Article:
Free Markets, Free People
As Republicans and Democrats jockey for political position in the upcoming budget fights, entitlements should loom large as programs that must be addressed and addressed quickly.
Instead, as we see so many times, the tendency to avoid the problem – to kick the can down the road- often becomes the chosen path. Majority Leader Reid, for instance, has made it clear he doesn’t want to deal with Social Security at this time.
But, as we watch the deficit grow and debt pile up to unprecedented levels, most of us have come to realize there isn’t anymore road down which we can kick the can. We’re at a dead end. And the problem with entitlements still persists and has gotten worse.
Which brings me to the cite “elephant in the room” pertaining to entitlements. Note the word – entitlement. It connotes something which is owed without exception or change, something which is sacrosanct, something which can’t and shouldn’t be touched.
But Sal Bommarito at PolicyMic points out something which, despite all the rhetoric to the contrary, we should all realize:
Abrogation of existing entitlements is an arduous process as the roar of liberal lawmakers and civic leaders is much louder than the proponents of the fiscal conservatism side. Often, a sense of entitlement can overwhelm such debates. However, the most important thing to keep in mind is that an entitlement is only valid so long as it earns the approval of the people. Changing economic prospects could increase or decrease our nation’s propensity to be altruistic. In essence, entitlements are “people-given,” not “God-given”.
There is no “right” to “people-given” entitlements. They are a privilege we choose to bestow when we can afford it.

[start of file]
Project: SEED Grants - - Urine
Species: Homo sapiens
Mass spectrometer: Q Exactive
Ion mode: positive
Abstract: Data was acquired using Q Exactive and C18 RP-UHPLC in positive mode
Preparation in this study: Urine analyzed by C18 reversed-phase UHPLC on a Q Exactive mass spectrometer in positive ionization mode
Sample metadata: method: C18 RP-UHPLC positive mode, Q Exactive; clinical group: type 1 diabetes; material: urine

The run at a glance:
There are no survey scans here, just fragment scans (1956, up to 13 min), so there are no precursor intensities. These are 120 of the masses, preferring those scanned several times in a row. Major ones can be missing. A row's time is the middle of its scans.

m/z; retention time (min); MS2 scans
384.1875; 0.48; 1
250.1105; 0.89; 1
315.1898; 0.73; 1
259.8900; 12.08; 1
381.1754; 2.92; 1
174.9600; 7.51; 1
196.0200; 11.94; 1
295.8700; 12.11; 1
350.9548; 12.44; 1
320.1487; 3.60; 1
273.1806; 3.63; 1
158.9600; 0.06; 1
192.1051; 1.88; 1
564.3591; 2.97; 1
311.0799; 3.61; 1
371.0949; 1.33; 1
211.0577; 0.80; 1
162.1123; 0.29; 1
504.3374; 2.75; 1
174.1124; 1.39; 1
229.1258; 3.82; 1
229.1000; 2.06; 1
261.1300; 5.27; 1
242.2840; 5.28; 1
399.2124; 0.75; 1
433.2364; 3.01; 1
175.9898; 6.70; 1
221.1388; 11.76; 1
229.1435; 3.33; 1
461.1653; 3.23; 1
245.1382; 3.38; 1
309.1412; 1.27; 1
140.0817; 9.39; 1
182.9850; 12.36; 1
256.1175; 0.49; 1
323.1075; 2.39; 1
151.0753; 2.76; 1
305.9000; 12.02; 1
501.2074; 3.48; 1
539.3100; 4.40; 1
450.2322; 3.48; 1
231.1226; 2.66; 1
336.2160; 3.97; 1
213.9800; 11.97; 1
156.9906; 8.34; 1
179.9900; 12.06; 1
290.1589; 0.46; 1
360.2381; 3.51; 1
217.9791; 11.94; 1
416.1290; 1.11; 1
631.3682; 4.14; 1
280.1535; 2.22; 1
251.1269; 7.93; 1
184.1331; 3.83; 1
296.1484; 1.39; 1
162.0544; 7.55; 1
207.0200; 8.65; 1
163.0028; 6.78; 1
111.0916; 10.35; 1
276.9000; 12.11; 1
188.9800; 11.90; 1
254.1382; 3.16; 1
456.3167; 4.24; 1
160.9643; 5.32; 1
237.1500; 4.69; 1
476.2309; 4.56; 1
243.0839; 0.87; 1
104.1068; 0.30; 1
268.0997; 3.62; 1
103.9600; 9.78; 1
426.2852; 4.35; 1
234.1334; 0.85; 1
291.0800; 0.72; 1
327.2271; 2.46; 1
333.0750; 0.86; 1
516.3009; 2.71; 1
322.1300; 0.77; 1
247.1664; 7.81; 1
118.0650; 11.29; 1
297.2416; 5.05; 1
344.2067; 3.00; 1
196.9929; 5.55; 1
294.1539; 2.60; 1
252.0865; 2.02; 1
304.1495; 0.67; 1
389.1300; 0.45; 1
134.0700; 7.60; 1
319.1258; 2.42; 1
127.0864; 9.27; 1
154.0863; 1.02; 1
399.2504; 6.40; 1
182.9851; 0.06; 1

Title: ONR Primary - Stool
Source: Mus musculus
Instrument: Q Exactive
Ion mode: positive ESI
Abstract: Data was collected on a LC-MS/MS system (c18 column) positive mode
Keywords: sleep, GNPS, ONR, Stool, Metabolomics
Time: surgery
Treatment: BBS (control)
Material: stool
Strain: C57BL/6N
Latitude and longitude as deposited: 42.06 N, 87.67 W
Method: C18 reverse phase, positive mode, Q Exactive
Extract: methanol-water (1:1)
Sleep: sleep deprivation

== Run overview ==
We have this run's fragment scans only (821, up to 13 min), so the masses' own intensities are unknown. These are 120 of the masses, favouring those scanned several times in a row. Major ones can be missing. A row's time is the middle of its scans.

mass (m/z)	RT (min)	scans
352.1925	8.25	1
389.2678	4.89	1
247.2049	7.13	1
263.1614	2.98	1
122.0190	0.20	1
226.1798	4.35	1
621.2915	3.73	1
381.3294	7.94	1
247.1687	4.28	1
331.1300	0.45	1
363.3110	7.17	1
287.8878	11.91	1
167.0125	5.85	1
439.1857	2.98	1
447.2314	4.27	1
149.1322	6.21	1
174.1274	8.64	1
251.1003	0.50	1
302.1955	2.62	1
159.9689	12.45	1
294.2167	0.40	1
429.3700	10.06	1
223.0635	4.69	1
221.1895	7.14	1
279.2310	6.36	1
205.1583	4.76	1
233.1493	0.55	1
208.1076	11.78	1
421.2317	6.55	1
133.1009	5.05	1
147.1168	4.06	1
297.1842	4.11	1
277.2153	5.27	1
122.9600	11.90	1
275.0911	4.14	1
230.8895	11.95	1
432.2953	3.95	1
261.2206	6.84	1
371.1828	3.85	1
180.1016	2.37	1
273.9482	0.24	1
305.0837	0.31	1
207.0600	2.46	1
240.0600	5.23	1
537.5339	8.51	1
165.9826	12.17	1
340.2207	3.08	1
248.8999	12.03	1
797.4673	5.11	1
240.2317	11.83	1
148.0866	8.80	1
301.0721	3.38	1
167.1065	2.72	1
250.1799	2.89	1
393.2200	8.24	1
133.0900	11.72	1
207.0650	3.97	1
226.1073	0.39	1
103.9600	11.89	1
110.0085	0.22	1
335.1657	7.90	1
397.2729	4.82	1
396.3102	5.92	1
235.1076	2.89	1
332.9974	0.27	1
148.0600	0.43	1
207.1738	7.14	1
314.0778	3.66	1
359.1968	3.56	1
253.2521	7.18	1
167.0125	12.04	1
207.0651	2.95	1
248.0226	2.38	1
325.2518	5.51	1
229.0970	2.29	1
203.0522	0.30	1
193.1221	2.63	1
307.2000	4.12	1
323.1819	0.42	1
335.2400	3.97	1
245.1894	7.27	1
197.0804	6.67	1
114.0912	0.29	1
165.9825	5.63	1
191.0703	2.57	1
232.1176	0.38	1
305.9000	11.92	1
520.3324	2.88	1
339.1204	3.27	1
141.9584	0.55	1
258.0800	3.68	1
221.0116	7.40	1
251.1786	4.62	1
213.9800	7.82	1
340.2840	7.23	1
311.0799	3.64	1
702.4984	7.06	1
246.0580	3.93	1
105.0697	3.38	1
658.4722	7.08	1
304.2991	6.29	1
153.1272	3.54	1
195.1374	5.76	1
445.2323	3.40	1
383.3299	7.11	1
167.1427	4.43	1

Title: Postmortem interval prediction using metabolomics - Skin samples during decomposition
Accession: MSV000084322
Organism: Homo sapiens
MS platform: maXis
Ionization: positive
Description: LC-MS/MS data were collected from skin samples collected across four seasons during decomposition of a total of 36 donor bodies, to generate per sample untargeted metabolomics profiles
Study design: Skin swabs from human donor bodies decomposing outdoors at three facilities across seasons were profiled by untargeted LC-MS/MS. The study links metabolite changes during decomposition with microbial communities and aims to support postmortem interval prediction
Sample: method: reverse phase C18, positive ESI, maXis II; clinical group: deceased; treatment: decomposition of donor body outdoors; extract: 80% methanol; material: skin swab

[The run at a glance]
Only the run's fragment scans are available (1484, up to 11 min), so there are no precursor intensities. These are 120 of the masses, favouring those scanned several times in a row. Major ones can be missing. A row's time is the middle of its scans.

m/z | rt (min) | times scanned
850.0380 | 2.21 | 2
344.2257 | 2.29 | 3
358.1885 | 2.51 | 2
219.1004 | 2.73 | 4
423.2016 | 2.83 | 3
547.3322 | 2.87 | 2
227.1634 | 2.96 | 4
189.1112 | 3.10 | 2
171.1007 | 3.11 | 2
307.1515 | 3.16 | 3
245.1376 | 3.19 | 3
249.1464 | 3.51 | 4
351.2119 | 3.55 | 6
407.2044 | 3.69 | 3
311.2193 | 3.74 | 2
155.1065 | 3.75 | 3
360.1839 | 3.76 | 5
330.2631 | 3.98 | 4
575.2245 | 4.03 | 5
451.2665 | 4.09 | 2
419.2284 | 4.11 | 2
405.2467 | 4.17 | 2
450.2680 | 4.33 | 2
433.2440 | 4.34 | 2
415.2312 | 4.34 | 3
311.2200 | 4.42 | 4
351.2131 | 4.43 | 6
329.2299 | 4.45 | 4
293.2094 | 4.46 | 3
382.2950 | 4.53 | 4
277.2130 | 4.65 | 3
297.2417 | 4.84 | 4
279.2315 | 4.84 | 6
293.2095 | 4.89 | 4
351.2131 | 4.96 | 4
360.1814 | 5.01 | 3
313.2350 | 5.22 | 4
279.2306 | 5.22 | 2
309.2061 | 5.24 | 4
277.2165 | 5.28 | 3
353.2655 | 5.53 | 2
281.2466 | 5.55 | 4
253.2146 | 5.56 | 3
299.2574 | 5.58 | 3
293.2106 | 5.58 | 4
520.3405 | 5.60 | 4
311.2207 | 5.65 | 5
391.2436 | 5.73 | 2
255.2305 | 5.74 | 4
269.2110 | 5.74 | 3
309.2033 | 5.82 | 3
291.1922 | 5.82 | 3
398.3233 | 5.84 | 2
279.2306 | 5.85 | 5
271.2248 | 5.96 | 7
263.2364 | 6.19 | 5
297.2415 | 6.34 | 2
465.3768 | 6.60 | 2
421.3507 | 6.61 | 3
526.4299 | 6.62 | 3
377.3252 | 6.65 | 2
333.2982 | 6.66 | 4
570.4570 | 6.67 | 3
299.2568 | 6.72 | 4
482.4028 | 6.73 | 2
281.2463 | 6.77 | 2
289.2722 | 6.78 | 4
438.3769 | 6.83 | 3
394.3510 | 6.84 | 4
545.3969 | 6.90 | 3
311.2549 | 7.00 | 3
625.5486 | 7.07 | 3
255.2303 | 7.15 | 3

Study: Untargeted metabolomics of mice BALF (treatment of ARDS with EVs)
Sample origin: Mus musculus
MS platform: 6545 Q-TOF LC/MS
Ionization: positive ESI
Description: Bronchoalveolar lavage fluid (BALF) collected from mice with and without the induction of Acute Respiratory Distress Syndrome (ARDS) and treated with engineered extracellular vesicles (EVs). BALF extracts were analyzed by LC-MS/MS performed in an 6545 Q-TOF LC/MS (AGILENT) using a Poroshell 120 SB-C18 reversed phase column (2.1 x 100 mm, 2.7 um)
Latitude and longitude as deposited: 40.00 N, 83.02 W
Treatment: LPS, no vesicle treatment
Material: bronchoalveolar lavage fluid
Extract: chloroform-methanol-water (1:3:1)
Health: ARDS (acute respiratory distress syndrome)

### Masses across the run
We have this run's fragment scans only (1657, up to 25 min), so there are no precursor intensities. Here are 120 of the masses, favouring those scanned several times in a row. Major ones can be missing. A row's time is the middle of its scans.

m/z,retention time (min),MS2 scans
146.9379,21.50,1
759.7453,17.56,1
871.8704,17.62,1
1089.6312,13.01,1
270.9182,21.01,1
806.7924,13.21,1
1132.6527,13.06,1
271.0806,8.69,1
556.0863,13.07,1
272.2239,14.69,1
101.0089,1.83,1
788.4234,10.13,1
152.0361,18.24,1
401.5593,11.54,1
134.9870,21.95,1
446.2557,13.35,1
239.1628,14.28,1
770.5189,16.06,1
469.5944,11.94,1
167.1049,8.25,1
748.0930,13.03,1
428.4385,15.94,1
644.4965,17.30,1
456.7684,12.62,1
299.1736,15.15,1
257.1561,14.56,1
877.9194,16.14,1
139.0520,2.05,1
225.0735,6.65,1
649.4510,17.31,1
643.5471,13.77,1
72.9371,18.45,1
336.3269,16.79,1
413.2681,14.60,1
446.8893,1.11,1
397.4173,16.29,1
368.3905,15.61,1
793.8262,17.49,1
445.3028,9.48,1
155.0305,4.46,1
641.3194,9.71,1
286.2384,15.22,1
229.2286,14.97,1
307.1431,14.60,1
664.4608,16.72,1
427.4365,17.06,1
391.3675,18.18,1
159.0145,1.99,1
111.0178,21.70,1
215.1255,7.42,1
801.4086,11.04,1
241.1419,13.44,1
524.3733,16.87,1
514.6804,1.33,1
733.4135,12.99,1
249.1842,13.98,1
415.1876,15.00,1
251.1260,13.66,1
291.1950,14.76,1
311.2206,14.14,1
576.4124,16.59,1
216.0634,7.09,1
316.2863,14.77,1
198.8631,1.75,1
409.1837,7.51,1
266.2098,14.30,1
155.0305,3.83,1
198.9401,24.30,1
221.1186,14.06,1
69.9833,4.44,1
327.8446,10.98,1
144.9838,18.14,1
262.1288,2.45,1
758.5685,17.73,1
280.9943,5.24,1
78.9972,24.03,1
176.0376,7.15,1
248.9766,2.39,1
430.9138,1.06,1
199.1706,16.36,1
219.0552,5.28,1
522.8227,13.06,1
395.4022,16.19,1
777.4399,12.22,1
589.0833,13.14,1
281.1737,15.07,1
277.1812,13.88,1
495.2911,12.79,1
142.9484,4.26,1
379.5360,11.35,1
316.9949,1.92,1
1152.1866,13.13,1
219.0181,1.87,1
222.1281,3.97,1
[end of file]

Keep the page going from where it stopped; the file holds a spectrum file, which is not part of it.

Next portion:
Some will argue, rightly, that not all of the entitlements are bestowed. That in fact, by legal mandate, we’re required to send Washington a portion of our income they demand for programs such as Social Security and Medicare.
But in reality, while that argument is valid, it isn’t valid for spending above and beyond what the programs take in. The fact that government has badly mismanaged programs into which we’re legally obligated to pay doesn’t mean the programs should be left untouched. Bommarito then addresses the elephant in the room, the argument those wanting entitlement reform to bring those programs to an affordable and sustainable level (or, elimination) should cite each and every time the subject is raised:
The legitimacy of the programs should not be based upon emotional responses to poverty — by Congress, society, and/or the media. If our government has the economic wherewithal, the effective transfer of money to those less fortunate should be law. However, the financial stability of our country is paramount even if this has become harder to achieve in recent years. And so, Congress and the president may have to rescind entitlements in response to bad times even if the beneficiaries will suffer greater hardships.
The absolute and primary priority for our national government should and must be the “financial stability of our country” – period. That priority should never be held hostage to emotional appeals about the result of cutting or changing programs we obviously can’t afford. We should never allow unsustainable spending on entitlements to threaten that top priority.
And of course the end state of 2 courses of action tell you why that priority should be paramount as Bommarito states. Course A – do nothing. We essentially bankrupt the nation with continued unsustainable spending and entitlements become null and void anyway. Course B – we address the problem head on and do what is necessary to make entitlements viable and sustainable. Some entitlements remain in force, even if at a lesser extent than before and we preserve the fiscal stability of the country.